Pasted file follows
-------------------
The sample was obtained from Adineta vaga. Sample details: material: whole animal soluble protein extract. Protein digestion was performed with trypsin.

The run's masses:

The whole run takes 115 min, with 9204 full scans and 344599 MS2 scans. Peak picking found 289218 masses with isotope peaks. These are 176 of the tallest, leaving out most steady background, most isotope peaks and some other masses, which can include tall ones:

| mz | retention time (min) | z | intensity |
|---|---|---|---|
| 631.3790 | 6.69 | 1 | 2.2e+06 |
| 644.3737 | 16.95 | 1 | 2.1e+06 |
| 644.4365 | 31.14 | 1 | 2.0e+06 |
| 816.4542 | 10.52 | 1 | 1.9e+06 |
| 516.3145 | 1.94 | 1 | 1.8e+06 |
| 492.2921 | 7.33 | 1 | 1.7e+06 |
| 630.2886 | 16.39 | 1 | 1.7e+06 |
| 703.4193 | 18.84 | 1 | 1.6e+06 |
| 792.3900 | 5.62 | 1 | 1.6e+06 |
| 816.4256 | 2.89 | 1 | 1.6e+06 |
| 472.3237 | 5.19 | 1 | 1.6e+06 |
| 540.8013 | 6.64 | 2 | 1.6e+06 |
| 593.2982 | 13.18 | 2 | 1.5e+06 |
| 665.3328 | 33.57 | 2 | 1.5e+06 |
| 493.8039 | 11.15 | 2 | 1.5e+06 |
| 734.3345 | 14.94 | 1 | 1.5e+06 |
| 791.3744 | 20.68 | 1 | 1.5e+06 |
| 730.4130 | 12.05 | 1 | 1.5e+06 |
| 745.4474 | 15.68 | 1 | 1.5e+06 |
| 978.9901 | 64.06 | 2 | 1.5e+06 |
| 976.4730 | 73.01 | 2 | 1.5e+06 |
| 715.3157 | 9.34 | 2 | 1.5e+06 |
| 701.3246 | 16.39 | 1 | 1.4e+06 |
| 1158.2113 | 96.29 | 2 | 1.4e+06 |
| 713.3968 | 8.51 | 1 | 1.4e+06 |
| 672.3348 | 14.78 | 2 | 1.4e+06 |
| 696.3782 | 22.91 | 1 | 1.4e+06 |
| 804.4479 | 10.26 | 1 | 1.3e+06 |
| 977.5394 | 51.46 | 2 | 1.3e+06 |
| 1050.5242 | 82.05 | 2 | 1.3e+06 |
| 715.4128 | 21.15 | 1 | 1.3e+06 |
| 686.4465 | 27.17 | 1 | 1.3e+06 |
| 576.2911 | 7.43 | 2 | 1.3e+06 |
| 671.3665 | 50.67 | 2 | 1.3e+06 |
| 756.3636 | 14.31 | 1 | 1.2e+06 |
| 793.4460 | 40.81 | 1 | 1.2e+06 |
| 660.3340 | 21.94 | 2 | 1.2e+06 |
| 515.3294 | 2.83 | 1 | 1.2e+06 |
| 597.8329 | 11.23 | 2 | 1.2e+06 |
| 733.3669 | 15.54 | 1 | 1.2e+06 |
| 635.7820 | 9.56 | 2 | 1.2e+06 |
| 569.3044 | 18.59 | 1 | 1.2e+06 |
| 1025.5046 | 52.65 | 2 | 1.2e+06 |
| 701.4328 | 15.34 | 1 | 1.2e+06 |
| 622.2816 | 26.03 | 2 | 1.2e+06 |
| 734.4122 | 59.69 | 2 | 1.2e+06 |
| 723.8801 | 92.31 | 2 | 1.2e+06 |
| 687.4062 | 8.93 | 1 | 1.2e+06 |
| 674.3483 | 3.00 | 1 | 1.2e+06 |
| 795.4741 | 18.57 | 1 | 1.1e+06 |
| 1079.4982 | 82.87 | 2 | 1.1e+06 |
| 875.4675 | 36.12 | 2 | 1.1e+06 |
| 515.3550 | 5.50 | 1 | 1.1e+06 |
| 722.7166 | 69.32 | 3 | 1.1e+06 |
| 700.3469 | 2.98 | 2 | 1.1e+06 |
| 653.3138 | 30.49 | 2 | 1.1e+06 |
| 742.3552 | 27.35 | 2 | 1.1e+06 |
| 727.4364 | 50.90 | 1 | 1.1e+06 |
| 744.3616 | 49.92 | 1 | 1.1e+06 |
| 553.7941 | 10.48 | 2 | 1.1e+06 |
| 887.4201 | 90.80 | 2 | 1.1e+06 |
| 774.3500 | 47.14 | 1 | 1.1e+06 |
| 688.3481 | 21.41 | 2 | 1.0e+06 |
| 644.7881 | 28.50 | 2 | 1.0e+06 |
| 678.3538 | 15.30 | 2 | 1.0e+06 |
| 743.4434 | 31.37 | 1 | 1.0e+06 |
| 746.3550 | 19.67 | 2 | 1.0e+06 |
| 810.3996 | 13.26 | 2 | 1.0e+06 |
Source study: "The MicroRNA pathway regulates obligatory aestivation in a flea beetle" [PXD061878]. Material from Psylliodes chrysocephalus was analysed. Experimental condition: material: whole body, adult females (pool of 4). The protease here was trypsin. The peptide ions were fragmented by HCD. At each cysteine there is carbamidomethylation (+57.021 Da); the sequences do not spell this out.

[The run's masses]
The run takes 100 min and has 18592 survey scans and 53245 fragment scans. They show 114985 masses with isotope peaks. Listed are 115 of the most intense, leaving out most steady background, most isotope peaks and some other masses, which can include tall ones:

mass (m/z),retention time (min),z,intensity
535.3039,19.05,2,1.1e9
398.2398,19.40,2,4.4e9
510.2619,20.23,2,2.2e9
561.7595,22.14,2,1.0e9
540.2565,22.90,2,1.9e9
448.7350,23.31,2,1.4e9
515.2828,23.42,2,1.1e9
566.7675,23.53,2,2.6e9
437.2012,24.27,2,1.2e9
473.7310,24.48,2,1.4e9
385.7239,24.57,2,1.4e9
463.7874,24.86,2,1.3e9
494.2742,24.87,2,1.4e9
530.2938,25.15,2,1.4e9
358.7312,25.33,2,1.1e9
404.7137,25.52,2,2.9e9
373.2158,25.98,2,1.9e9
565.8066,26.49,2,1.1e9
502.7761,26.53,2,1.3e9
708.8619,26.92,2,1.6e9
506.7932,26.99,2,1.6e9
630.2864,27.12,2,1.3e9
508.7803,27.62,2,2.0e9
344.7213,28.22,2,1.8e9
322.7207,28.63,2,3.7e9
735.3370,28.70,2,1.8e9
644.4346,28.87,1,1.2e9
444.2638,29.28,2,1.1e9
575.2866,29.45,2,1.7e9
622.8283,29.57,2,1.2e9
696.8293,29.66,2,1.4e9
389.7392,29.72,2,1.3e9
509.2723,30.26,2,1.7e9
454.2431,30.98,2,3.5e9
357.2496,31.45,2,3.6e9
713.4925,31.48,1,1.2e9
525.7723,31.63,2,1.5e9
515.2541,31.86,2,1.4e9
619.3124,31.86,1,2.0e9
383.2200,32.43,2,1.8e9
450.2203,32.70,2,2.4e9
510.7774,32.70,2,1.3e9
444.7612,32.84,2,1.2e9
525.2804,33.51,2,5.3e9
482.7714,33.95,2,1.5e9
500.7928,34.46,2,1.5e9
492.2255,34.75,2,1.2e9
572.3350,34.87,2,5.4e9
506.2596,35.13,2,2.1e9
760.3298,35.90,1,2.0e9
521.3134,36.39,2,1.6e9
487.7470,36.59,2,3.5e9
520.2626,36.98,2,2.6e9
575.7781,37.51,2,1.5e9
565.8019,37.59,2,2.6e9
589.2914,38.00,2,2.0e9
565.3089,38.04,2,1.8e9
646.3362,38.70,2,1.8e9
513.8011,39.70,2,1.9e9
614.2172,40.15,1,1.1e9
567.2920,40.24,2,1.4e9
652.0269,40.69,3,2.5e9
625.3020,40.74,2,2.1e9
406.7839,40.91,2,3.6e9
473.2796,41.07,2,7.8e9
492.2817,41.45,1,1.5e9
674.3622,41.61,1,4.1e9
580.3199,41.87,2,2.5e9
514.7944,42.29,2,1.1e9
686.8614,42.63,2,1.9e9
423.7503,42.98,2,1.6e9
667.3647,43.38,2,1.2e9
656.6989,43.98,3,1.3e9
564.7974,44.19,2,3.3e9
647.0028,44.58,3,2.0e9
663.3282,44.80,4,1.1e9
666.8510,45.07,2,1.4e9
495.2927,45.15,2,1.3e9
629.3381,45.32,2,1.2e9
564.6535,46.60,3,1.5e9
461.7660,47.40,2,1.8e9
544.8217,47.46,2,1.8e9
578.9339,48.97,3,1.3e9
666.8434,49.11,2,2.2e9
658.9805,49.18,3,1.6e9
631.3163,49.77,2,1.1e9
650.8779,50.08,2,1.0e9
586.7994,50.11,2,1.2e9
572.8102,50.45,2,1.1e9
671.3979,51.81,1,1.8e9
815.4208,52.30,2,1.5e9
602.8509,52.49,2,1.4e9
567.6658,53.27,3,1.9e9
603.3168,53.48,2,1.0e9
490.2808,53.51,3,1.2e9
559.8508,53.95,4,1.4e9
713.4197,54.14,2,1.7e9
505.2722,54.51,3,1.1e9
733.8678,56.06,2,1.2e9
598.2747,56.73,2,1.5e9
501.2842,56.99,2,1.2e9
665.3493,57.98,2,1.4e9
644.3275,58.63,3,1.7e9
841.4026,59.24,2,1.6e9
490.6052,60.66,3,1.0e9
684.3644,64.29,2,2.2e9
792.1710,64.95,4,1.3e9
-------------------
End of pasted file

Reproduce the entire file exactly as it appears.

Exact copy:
The sample was obtained from Adineta vaga. Sample details: material: whole animal soluble protein extract. Protein digestion was performed with trypsin.

The run's masses:

The whole run takes 115 min, with 9204 full scans and 344599 MS2 scans. Peak picking found 289218 masses with isotope peaks. These are 176 of the tallest, leaving out most steady background, most isotope peaks and some other masses, which can include tall ones:

| mz | retention time (min) | z | intensity |
|---|---|---|---|
| 631.3790 | 6.69 | 1 | 2.2e+06 |
| 644.3737 | 16.95 | 1 | 2.1e+06 |
| 644.4365 | 31.14 | 1 | 2.0e+06 |
| 816.4542 | 10.52 | 1 | 1.9e+06 |
| 516.3145 | 1.94 | 1 | 1.8e+06 |
| 492.2921 | 7.33 | 1 | 1.7e+06 |
| 630.2886 | 16.39 | 1 | 1.7e+06 |
| 703.4193 | 18.84 | 1 | 1.6e+06 |
| 792.3900 | 5.62 | 1 | 1.6e+06 |
| 816.4256 | 2.89 | 1 | 1.6e+06 |
| 472.3237 | 5.19 | 1 | 1.6e+06 |
| 540.8013 | 6.64 | 2 | 1.6e+06 |
| 593.2982 | 13.18 | 2 | 1.5e+06 |
| 665.3328 | 33.57 | 2 | 1.5e+06 |
| 493.8039 | 11.15 | 2 | 1.5e+06 |
| 734.3345 | 14.94 | 1 | 1.5e+06 |
| 791.3744 | 20.68 | 1 | 1.5e+06 |
| 730.4130 | 12.05 | 1 | 1.5e+06 |
| 745.4474 | 15.68 | 1 | 1.5e+06 |
| 978.9901 | 64.06 | 2 | 1.5e+06 |
| 976.4730 | 73.01 | 2 | 1.5e+06 |
| 715.3157 | 9.34 | 2 | 1.5e+06 |
| 701.3246 | 16.39 | 1 | 1.4e+06 |
| 1158.2113 | 96.29 | 2 | 1.4e+06 |
| 713.3968 | 8.51 | 1 | 1.4e+06 |
| 672.3348 | 14.78 | 2 | 1.4e+06 |
| 696.3782 | 22.91 | 1 | 1.4e+06 |
| 804.4479 | 10.26 | 1 | 1.3e+06 |
| 977.5394 | 51.46 | 2 | 1.3e+06 |
| 1050.5242 | 82.05 | 2 | 1.3e+06 |
| 715.4128 | 21.15 | 1 | 1.3e+06 |
| 686.4465 | 27.17 | 1 | 1.3e+06 |
| 576.2911 | 7.43 | 2 | 1.3e+06 |
| 671.3665 | 50.67 | 2 | 1.3e+06 |
| 756.3636 | 14.31 | 1 | 1.2e+06 |
| 793.4460 | 40.81 | 1 | 1.2e+06 |
| 660.3340 | 21.94 | 2 | 1.2e+06 |
| 515.3294 | 2.83 | 1 | 1.2e+06 |
| 597.8329 | 11.23 | 2 | 1.2e+06 |
| 733.3669 | 15.54 | 1 | 1.2e+06 |
| 635.7820 | 9.56 | 2 | 1.2e+06 |
| 569.3044 | 18.59 | 1 | 1.2e+06 |
| 1025.5046 | 52.65 | 2 | 1.2e+06 |
| 701.4328 | 15.34 | 1 | 1.2e+06 |
| 622.2816 | 26.03 | 2 | 1.2e+06 |
| 734.4122 | 59.69 | 2 | 1.2e+06 |
| 723.8801 | 92.31 | 2 | 1.2e+06 |
| 687.4062 | 8.93 | 1 | 1.2e+06 |
| 674.3483 | 3.00 | 1 | 1.2e+06 |
| 795.4741 | 18.57 | 1 | 1.1e+06 |
| 1079.4982 | 82.87 | 2 | 1.1e+06 |
| 875.4675 | 36.12 | 2 | 1.1e+06 |
| 515.3550 | 5.50 | 1 | 1.1e+06 |
| 722.7166 | 69.32 | 3 | 1.1e+06 |
| 700.3469 | 2.98 | 2 | 1.1e+06 |
| 653.3138 | 30.49 | 2 | 1.1e+06 |
| 742.3552 | 27.35 | 2 | 1.1e+06 |
| 727.4364 | 50.90 | 1 | 1.1e+06 |
| 744.3616 | 49.92 | 1 | 1.1e+06 |
| 553.7941 | 10.48 | 2 | 1.1e+06 |
| 887.4201 | 90.80 | 2 | 1.1e+06 |
| 774.3500 | 47.14 | 1 | 1.1e+06 |
| 688.3481 | 21.41 | 2 | 1.0e+06 |
| 644.7881 | 28.50 | 2 | 1.0e+06 |
| 678.3538 | 15.30 | 2 | 1.0e+06 |
| 743.4434 | 31.37 | 1 | 1.0e+06 |
| 746.3550 | 19.67 | 2 | 1.0e+06 |
| 810.3996 | 13.26 | 2 | 1.0e+06 |
Source study: "The MicroRNA pathway regulates obligatory aestivation in a flea beetle" [PXD061878]. Material from Psylliodes chrysocephalus was analysed. Experimental condition: material: whole body, adult females (pool of 4). The protease here was trypsin. The peptide ions were fragmented by HCD. At each cysteine there is carbamidomethylation (+57.021 Da); the sequences do not spell this out.

[The run's masses]
The run takes 100 min and has 18592 survey scans and 53245 fragment scans. They show 114985 masses with isotope peaks. Listed are 115 of the most intense, leaving out most steady background, most isotope peaks and some other masses, which can include tall ones:

mass (m/z),retention time (min),z,intensity
535.3039,19.05,2,1.1e9
398.2398,19.40,2,4.4e9
510.2619,20.23,2,2.2e9
561.7595,22.14,2,1.0e9
540.2565,22.90,2,1.9e9
448.7350,23.31,2,1.4e9
515.2828,23.42,2,1.1e9
566.7675,23.53,2,2.6e9
437.2012,24.27,2,1.2e9
473.7310,24.48,2,1.4e9
385.7239,24.57,2,1.4e9
463.7874,24.86,2,1.3e9
494.2742,24.87,2,1.4e9
530.2938,25.15,2,1.4e9
358.7312,25.33,2,1.1e9
404.7137,25.52,2,2.9e9
373.2158,25.98,2,1.9e9
565.8066,26.49,2,1.1e9
502.7761,26.53,2,1.3e9
708.8619,26.92,2,1.6e9
506.7932,26.99,2,1.6e9
630.2864,27.12,2,1.3e9
508.7803,27.62,2,2.0e9
344.7213,28.22,2,1.8e9
322.7207,28.63,2,3.7e9
735.3370,28.70,2,1.8e9
644.4346,28.87,1,1.2e9
444.2638,29.28,2,1.1e9
575.2866,29.45,2,1.7e9
622.8283,29.57,2,1.2e9
696.8293,29.66,2,1.4e9
389.7392,29.72,2,1.3e9
509.2723,30.26,2,1.7e9
454.2431,30.98,2,3.5e9
357.2496,31.45,2,3.6e9
713.4925,31.48,1,1.2e9
525.7723,31.63,2,1.5e9
515.2541,31.86,2,1.4e9
619.3124,31.86,1,2.0e9
383.2200,32.43,2,1.8e9
450.2203,32.70,2,2.4e9
510.7774,32.70,2,1.3e9
444.7612,32.84,2,1.2e9
525.2804,33.51,2,5.3e9
482.7714,33.95,2,1.5e9
500.7928,34.46,2,1.5e9
492.2255,34.75,2,1.2e9
572.3350,34.87,2,5.4e9
506.2596,35.13,2,2.1e9
760.3298,35.90,1,2.0e9
521.3134,36.39,2,1.6e9
487.7470,36.59,2,3.5e9
520.2626,36.98,2,2.6e9
575.7781,37.51,2,1.5e9
565.8019,37.59,2,2.6e9
589.2914,38.00,2,2.0e9
565.3089,38.04,2,1.8e9
646.3362,38.70,2,1.8e9
513.8011,39.70,2,1.9e9
614.2172,40.15,1,1.1e9
567.2920,40.24,2,1.4e9
652.0269,40.69,3,2.5e9
625.3020,40.74,2,2.1e9
406.7839,40.91,2,3.6e9
473.2796,41.07,2,7.8e9
492.2817,41.45,1,1.5e9
674.3622,41.61,1,4.1e9
580.3199,41.87,2,2.5e9
514.7944,42.29,2,1.1e9
686.8614,42.63,2,1.9e9
423.7503,42.98,2,1.6e9
667.3647,43.38,2,1.2e9
656.6989,43.98,3,1.3e9
564.7974,44.19,2,3.3e9
647.0028,44.58,3,2.0e9
663.3282,44.80,4,1.1e9
666.8510,45.07,2,1.4e9
495.2927,45.15,2,1.3e9
629.3381,45.32,2,1.2e9
564.6535,46.60,3,1.5e9
461.7660,47.40,2,1.8e9
544.8217,47.46,2,1.8e9
578.9339,48.97,3,1.3e9
666.8434,49.11,2,2.2e9
658.9805,49.18,3,1.6e9
631.3163,49.77,2,1.1e9
650.8779,50.08,2,1.0e9
586.7994,50.11,2,1.2e9
572.8102,50.45,2,1.1e9
671.3979,51.81,1,1.8e9
815.4208,52.30,2,1.5e9
602.8509,52.49,2,1.4e9
567.6658,53.27,3,1.9e9
603.3168,53.48,2,1.0e9
490.2808,53.51,3,1.2e9
559.8508,53.95,4,1.4e9
713.4197,54.14,2,1.7e9
505.2722,54.51,3,1.1e9
733.8678,56.06,2,1.2e9
598.2747,56.73,2,1.5e9
501.2842,56.99,2,1.2e9
665.3493,57.98,2,1.4e9
644.3275,58.63,3,1.7e9
841.4026,59.24,2,1.6e9
490.6052,60.66,3,1.0e9
684.3644,64.29,2,2.2e9
792.1710,64.95,4,1.3e9